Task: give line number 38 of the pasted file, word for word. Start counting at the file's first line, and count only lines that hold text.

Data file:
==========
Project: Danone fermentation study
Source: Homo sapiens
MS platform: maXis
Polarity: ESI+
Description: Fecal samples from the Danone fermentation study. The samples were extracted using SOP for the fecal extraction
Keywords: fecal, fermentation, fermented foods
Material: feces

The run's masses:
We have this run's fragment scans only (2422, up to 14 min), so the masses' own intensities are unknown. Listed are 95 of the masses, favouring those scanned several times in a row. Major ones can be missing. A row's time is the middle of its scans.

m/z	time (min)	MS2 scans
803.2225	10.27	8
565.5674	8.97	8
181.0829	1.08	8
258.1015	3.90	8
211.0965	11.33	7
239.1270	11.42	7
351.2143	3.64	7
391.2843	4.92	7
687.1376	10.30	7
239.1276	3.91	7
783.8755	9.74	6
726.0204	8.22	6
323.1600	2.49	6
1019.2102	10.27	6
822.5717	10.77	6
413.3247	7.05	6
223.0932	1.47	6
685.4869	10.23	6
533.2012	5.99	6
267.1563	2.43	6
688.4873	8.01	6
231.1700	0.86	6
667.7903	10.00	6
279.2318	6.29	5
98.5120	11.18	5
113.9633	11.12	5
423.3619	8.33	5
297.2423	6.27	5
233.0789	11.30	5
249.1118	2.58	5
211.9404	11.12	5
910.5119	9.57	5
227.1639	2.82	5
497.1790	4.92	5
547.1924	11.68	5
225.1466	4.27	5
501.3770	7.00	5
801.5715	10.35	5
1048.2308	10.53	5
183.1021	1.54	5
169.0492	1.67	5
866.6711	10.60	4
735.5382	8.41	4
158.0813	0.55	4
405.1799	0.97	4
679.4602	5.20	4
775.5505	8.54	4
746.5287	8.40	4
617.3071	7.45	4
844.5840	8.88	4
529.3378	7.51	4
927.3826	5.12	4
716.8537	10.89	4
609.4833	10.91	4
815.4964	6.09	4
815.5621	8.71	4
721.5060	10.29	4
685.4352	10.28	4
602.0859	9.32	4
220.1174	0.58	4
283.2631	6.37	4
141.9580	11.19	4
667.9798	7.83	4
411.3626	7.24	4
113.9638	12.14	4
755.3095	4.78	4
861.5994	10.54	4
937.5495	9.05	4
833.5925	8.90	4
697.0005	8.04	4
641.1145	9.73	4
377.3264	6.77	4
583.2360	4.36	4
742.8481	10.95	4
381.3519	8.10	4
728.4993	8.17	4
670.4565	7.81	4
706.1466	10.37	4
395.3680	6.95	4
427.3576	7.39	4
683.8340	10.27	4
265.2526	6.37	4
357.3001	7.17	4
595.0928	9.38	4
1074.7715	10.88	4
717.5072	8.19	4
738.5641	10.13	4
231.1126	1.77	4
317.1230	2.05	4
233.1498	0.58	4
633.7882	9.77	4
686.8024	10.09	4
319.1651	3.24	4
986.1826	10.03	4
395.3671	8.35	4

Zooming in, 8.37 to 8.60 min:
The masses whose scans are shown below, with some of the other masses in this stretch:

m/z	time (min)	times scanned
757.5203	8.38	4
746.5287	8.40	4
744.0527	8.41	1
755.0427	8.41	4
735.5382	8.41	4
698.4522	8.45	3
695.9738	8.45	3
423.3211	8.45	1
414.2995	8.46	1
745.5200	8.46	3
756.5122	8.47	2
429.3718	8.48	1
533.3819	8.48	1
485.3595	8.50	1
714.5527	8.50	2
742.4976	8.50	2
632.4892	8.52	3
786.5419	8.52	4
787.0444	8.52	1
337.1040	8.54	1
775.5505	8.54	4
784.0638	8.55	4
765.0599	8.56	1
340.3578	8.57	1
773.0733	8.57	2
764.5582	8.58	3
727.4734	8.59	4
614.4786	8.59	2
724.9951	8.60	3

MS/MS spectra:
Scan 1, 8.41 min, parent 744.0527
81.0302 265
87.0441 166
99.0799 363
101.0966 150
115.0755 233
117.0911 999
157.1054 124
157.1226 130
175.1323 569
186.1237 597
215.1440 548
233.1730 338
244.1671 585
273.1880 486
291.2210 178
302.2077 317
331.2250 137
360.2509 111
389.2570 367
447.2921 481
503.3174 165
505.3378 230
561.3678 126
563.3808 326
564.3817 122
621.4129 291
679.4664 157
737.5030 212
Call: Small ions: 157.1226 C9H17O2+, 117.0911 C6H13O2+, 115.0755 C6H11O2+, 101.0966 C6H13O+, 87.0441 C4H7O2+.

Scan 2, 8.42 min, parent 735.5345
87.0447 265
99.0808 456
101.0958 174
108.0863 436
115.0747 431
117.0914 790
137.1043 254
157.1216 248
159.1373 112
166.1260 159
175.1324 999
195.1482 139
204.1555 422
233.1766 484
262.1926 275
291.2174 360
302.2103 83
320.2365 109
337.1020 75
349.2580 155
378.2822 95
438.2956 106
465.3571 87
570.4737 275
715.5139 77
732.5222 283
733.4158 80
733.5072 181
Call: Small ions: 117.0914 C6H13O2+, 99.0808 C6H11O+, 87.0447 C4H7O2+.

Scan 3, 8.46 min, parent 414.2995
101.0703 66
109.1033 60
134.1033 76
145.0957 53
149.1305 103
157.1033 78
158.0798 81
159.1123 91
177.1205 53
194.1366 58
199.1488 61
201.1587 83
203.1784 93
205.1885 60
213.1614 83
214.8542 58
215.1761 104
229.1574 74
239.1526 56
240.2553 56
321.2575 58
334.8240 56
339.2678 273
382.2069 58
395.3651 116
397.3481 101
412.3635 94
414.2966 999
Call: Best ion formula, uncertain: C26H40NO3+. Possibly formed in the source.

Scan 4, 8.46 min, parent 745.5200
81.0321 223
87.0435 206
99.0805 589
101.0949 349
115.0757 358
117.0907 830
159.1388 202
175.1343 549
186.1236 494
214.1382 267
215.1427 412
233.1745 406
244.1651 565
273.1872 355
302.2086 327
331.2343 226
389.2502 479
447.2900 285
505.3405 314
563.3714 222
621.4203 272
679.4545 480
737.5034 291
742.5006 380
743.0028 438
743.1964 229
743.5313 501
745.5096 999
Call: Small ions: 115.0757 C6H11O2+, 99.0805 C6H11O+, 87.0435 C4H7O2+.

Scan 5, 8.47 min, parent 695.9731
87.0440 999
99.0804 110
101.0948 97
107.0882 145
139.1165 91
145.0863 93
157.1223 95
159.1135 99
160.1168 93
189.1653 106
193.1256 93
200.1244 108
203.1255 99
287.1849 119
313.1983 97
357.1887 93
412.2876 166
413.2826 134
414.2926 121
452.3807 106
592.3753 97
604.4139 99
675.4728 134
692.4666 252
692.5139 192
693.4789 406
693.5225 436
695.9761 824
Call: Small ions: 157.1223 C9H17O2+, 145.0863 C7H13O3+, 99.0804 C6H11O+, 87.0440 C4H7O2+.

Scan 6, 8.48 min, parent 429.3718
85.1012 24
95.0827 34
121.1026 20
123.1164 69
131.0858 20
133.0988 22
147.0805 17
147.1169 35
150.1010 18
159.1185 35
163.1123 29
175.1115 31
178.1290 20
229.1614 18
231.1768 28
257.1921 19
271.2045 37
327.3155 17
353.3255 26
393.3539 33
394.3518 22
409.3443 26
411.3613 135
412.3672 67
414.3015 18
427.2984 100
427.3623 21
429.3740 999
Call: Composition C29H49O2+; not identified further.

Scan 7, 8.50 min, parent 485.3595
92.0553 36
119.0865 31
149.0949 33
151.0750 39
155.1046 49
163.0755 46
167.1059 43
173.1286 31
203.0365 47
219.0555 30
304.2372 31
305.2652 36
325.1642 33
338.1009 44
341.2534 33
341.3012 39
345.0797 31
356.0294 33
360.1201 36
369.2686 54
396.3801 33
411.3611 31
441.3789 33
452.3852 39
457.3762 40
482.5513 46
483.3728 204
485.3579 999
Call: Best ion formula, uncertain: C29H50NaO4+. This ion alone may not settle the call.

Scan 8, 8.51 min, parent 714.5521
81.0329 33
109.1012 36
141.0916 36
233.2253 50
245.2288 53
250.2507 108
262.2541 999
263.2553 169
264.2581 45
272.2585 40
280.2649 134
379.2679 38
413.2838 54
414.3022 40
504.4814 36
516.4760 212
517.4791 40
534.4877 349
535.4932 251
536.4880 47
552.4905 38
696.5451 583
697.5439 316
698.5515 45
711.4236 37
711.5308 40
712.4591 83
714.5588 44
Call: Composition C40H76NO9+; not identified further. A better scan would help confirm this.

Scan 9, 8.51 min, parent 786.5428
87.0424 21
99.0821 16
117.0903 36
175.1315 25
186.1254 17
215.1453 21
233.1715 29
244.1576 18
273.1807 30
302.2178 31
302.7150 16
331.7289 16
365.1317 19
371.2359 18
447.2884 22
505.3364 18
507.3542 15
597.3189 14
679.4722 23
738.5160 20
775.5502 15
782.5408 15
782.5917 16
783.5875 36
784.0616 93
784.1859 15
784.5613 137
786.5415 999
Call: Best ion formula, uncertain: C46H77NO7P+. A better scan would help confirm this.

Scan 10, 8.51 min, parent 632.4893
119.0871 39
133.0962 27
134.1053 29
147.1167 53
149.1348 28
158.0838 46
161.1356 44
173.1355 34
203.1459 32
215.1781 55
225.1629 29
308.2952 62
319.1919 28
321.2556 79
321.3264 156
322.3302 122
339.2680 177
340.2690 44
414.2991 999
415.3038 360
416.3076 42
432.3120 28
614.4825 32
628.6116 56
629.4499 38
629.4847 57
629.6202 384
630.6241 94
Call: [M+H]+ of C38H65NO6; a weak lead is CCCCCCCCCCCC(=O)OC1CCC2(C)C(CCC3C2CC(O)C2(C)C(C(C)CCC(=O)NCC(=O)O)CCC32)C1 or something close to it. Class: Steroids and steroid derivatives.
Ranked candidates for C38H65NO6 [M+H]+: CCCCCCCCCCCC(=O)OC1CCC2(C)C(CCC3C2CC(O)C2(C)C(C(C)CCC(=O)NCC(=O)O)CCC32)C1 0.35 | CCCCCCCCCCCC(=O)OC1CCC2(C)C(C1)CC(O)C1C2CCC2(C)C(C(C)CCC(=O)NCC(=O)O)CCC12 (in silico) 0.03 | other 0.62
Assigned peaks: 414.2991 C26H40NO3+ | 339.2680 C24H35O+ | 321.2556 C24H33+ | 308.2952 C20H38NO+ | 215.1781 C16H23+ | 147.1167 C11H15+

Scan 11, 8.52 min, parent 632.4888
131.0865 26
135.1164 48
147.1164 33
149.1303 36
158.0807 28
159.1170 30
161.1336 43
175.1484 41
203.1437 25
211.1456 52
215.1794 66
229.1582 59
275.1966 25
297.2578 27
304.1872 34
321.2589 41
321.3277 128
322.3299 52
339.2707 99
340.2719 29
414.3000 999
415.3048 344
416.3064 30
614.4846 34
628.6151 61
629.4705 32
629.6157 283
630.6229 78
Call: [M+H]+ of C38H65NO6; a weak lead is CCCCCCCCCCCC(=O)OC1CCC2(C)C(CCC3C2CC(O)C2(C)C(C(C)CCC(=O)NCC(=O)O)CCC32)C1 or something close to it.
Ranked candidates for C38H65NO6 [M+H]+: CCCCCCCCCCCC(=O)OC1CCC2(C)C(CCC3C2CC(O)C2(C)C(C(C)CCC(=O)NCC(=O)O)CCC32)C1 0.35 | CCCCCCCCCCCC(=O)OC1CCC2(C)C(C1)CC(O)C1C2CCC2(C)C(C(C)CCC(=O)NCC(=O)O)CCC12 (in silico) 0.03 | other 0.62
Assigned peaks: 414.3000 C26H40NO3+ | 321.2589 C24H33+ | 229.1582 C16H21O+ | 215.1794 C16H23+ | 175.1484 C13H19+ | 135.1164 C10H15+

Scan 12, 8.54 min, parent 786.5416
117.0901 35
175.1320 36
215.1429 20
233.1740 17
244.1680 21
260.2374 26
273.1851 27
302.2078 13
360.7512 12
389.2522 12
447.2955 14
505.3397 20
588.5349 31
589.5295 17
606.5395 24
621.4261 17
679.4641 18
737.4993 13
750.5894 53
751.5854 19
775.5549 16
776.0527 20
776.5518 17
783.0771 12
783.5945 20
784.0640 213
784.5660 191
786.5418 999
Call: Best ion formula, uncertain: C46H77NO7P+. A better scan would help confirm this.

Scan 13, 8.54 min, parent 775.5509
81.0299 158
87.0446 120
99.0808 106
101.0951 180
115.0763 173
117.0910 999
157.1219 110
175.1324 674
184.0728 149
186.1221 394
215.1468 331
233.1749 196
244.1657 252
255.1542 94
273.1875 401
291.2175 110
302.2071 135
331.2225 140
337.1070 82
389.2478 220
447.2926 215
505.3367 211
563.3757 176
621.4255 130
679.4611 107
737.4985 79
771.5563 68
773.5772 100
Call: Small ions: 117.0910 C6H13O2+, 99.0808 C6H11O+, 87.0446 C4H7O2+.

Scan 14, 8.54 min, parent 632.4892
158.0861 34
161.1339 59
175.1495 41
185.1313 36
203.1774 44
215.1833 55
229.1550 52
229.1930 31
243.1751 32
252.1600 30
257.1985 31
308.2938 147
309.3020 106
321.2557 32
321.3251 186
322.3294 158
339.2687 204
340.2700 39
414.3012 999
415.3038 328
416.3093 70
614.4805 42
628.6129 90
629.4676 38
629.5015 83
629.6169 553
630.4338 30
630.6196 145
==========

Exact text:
297.2423	6.27	5